Although Americans are living considerably longer, on average, than their ancestors did a century ago, the natural aging process does still hit all of us eventually. As a result, most of us will notice physical and/or mental deterioration the older we get. One of the areas of your life that might be impacted by that deterioration is your ability to drive. In fact, the State of New York could revoke your driving privileges after a driver re-evaluation process. To ensure that you know where you stand with regard to your driving privileges, the Hauppauge elder law attorneys at the Law Offices of Kobrick & Moccia explain the State of New York driver re-evaluation process.
The New York Driver Re-Evaluation Program
Because both physical and mental deterioration can cause older drivers to become a risk to themselves and to others on the roadways, many states have implemented motor vehicle laws and driver license procedures aimed specifically at older drivers. The good news for New York residents is that the state has not designated a specific age at which you must re-test or give up your driving privileges. Instead, the state has a driver “re-evaluation” program that allows the state to require a driver to prove his/her ability to safely operate a vehicle only if that ability has been called into question. Specifically, New York State Vehicle & Traffic Law Section 506 (1) states that: “If the Commissioner has “reasonable grounds” to believe that a person holding a license is not qualified to drive a motor vehicle, the Commissioner may require such person submit to an examination to determine their qualifications.”
What Are “Reasonable Grounds” That Might Prompt an Examination?
“Reasonable grounds” means that the DMV must have a “specific reason” related to driving performance why a driver needs to be contacted for a driving re-evaluation. A “specific reason” is a driving incident, behavior, action or other cause reported to the DMV by a physician, a police officer, or someone who knows or has observed the driver. A request might be sent in by a police officer, a physician, or a “concerned citizen.”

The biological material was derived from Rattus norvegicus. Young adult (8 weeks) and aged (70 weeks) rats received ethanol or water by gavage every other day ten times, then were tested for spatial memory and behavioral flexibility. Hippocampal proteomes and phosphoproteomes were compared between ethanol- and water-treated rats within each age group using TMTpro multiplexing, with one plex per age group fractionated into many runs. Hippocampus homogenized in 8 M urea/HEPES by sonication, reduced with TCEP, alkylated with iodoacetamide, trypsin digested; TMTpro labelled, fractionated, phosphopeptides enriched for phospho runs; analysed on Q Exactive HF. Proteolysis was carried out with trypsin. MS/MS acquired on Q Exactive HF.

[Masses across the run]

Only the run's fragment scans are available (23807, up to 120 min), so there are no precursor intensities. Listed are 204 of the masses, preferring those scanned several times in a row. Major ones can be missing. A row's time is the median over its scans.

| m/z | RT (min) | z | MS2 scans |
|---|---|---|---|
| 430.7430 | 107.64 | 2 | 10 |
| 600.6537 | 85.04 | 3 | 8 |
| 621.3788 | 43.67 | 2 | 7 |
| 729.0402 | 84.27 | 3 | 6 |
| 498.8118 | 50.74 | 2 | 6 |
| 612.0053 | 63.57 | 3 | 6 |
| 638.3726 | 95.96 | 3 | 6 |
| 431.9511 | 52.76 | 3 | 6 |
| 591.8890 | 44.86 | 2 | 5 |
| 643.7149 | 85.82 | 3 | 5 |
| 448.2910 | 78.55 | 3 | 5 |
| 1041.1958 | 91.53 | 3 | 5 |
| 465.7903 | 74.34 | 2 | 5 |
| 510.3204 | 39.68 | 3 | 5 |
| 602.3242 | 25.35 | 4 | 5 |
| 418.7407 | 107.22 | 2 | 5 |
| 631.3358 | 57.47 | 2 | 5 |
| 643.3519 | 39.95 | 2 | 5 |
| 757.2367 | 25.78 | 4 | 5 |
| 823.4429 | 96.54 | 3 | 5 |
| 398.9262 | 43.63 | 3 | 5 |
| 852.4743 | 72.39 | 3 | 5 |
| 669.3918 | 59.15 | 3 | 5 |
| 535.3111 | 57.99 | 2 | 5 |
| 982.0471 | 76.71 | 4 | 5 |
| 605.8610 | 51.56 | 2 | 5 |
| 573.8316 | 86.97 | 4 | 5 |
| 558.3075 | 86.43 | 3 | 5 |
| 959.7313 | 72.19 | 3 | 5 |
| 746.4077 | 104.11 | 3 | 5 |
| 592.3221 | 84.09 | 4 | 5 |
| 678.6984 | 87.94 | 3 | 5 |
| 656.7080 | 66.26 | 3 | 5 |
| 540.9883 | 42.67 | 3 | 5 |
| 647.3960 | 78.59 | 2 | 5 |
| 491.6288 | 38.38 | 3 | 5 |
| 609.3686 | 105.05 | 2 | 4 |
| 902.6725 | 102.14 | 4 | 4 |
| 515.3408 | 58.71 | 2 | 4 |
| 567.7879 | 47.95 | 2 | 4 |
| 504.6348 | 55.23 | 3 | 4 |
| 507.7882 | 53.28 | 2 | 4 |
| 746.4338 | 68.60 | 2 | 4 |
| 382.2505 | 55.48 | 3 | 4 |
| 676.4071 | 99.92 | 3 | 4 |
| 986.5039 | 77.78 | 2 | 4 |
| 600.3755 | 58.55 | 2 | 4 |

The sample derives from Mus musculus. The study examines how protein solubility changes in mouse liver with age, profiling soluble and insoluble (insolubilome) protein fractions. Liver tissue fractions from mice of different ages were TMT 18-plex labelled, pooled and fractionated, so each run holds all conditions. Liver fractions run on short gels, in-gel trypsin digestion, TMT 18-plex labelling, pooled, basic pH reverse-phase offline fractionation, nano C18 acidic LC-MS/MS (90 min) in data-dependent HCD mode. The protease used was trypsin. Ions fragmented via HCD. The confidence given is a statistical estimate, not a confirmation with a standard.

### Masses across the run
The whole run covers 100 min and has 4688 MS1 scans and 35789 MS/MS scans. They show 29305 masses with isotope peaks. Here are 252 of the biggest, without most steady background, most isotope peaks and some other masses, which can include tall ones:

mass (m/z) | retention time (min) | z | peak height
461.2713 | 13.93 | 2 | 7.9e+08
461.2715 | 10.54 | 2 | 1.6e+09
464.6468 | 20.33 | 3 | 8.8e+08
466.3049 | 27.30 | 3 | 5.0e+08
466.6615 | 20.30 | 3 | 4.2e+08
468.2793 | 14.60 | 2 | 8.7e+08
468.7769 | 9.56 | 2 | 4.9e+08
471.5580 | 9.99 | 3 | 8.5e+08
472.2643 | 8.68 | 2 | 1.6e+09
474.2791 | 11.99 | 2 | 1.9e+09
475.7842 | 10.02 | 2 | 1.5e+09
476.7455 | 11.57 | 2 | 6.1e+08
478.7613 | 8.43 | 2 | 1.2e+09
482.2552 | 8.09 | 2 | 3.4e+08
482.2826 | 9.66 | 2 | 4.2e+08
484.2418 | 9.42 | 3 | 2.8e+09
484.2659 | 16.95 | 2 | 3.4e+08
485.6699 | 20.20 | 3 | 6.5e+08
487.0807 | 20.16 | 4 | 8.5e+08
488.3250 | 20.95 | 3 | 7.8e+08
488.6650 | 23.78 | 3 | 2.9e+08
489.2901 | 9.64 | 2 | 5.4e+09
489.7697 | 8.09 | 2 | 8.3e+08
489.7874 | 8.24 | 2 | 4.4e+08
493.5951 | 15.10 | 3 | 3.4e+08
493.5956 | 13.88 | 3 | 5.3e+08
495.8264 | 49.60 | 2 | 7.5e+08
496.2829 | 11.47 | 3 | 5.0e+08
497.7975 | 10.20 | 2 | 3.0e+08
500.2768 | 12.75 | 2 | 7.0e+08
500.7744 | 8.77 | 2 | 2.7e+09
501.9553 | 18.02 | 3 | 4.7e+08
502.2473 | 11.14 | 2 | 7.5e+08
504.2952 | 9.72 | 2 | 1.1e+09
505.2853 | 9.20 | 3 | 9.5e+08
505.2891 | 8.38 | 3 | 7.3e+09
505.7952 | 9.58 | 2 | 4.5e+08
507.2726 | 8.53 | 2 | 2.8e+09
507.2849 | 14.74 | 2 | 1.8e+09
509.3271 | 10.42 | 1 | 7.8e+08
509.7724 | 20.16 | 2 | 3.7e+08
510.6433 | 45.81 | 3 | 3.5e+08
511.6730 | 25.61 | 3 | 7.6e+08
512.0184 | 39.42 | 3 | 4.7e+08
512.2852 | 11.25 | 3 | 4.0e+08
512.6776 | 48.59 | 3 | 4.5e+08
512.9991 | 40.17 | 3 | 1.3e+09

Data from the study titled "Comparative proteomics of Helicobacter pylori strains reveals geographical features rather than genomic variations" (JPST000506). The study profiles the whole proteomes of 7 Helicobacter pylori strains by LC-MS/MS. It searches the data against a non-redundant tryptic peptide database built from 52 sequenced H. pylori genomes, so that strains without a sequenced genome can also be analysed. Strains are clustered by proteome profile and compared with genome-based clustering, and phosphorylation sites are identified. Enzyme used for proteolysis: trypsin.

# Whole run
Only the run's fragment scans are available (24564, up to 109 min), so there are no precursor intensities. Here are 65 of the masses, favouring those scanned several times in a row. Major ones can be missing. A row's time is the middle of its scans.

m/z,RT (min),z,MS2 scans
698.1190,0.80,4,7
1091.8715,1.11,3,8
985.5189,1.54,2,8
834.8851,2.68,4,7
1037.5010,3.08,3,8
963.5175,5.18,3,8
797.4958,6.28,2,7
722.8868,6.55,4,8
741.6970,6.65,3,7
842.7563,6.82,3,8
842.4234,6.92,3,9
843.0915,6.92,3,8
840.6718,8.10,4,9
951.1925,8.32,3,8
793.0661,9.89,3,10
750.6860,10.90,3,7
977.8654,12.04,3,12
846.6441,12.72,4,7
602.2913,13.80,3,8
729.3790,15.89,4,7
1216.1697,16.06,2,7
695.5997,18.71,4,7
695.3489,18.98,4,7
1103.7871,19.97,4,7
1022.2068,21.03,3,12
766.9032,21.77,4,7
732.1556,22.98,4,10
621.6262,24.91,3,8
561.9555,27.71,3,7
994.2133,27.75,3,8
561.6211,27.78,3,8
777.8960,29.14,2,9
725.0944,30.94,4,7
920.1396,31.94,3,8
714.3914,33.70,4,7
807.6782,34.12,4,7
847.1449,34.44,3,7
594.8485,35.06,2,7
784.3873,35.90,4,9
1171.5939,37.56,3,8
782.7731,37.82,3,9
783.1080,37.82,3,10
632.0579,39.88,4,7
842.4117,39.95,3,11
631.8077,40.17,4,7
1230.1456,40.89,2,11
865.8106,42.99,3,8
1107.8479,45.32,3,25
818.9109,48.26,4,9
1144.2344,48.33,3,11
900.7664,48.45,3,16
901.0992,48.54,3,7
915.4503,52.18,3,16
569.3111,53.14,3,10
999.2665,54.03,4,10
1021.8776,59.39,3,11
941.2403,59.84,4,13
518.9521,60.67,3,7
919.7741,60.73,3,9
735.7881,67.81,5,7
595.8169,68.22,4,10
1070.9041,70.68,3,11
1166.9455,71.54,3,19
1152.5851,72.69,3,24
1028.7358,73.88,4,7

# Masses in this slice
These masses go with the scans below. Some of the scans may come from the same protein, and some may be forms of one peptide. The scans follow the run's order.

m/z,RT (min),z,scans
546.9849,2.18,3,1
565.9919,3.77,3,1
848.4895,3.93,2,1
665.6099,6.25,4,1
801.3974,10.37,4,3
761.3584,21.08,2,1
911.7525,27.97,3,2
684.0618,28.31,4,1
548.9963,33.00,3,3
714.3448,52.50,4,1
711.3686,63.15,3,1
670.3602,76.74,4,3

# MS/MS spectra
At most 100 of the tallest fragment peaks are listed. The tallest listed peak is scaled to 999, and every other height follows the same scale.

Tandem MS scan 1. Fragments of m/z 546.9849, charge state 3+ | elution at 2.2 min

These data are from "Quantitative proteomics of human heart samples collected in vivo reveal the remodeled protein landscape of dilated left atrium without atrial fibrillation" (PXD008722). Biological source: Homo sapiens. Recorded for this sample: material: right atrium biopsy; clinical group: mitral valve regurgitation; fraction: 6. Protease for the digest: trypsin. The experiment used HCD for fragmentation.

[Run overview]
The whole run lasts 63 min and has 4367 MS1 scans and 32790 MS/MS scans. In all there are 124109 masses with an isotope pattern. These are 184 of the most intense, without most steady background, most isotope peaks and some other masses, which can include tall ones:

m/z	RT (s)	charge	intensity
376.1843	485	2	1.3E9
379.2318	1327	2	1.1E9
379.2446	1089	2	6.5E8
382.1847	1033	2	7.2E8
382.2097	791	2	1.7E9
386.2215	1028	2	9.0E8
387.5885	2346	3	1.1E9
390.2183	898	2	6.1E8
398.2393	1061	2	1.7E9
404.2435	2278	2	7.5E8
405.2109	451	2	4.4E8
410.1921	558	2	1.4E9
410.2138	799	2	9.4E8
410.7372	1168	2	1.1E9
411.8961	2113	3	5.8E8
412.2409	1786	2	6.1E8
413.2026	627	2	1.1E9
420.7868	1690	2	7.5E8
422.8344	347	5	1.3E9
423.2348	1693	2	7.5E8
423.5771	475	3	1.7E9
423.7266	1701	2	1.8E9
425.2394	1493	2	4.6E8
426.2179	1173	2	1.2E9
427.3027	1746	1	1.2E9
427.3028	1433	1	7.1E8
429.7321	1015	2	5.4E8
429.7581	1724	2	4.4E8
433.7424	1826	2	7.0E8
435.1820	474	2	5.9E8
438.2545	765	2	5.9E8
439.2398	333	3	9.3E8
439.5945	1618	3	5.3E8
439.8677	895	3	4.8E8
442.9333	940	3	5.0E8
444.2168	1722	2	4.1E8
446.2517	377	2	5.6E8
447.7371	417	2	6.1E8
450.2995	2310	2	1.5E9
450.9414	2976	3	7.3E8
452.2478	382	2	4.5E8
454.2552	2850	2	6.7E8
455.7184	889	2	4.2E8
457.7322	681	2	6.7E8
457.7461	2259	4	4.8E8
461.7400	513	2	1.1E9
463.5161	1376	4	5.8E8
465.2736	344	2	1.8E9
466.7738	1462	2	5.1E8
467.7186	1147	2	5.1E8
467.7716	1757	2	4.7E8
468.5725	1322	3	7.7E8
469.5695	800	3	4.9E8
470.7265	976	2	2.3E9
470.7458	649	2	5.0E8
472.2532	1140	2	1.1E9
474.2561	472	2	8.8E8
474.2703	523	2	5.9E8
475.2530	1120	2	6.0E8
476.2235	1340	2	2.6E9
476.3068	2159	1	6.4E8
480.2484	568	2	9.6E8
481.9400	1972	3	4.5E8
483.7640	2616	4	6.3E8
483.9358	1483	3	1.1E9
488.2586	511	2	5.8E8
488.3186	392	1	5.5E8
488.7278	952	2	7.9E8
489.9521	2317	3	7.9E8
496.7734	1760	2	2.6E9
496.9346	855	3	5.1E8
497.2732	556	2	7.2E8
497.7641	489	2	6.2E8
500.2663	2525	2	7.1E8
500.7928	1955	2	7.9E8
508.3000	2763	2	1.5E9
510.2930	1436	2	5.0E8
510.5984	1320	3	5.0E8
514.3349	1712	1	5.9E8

What Happens after a Request Is Received?
The Medical Review Unit forwards the form to the DMV Testing and Investigation Unit in the area where the driver resides. A license examiner from the DMV Testing and Investigation Unit reviews the form to determine if there is a reason to re-evaluate the driver. If the examiner determines that there is a valid reason, the DMV examiner sends the driver a certified letter to request that the driver come to the DMV office for an interview. The letter explains the reason for the interview and informs the driver of the items and information to bring to the interview. The letter also advises the driver that a vision test is required which may be taken at the interview or you can bring a Vision Test Report form completed by a vision care professional. You may also be required to bring a Physicians Statement, a registered vehicle, and a licensed driver.
NOTE: If you fail to show for the examination the DMV will suspend your driver license.
What Happens at the Examination?
The DMV license examiner explains the information that was received and allows the driver to respond to the information. The examiner will review the Physicians Statement if one was required. If you were required to bring one and failed to do so, your license will be suspended until you submit the form. If the Physicians Statement indicates that you are not medically fit to drive, your driver’s license will be suspended. If the examiner deems it necessary, you may be required to take a road sign/written test and a driving skills test. If you fail the vision test or the road sign/written test, the DMV suspends your license until you can pass the required test. If you are required to take the road test, it is the same one people take when they first get a license. If you fail the driving test, the DMV will immediately revoke your driver license.
If My License Is Revoked Can I Ever Get It Back?
If your license is revoked as a result of the re-evaluation process you can apply to get your driving privileges back; however, you must wait at least 30 days before you can re-apply for a driver license. To get your license back you will need to:
- apply for a Learner Permit at your local DMV Office (written test is waived)
- pass a vision test
- take a 5-hour pre-licensing course
- pass a road test
If you qualify and pass the road test, the DMV issues a new driver license but you will be on probation for six months from the date of the road test.
Contact Hauppauge Elder Law Attorneys
Please feel free to download our FREE estate planning worksheet. If you have additional questions or concerns about elder law issues, contact the Hauppauge elder law attorneys at the Law Offices of Kobrick & Moccia by calling 800-295-1917 to schedule your appointment.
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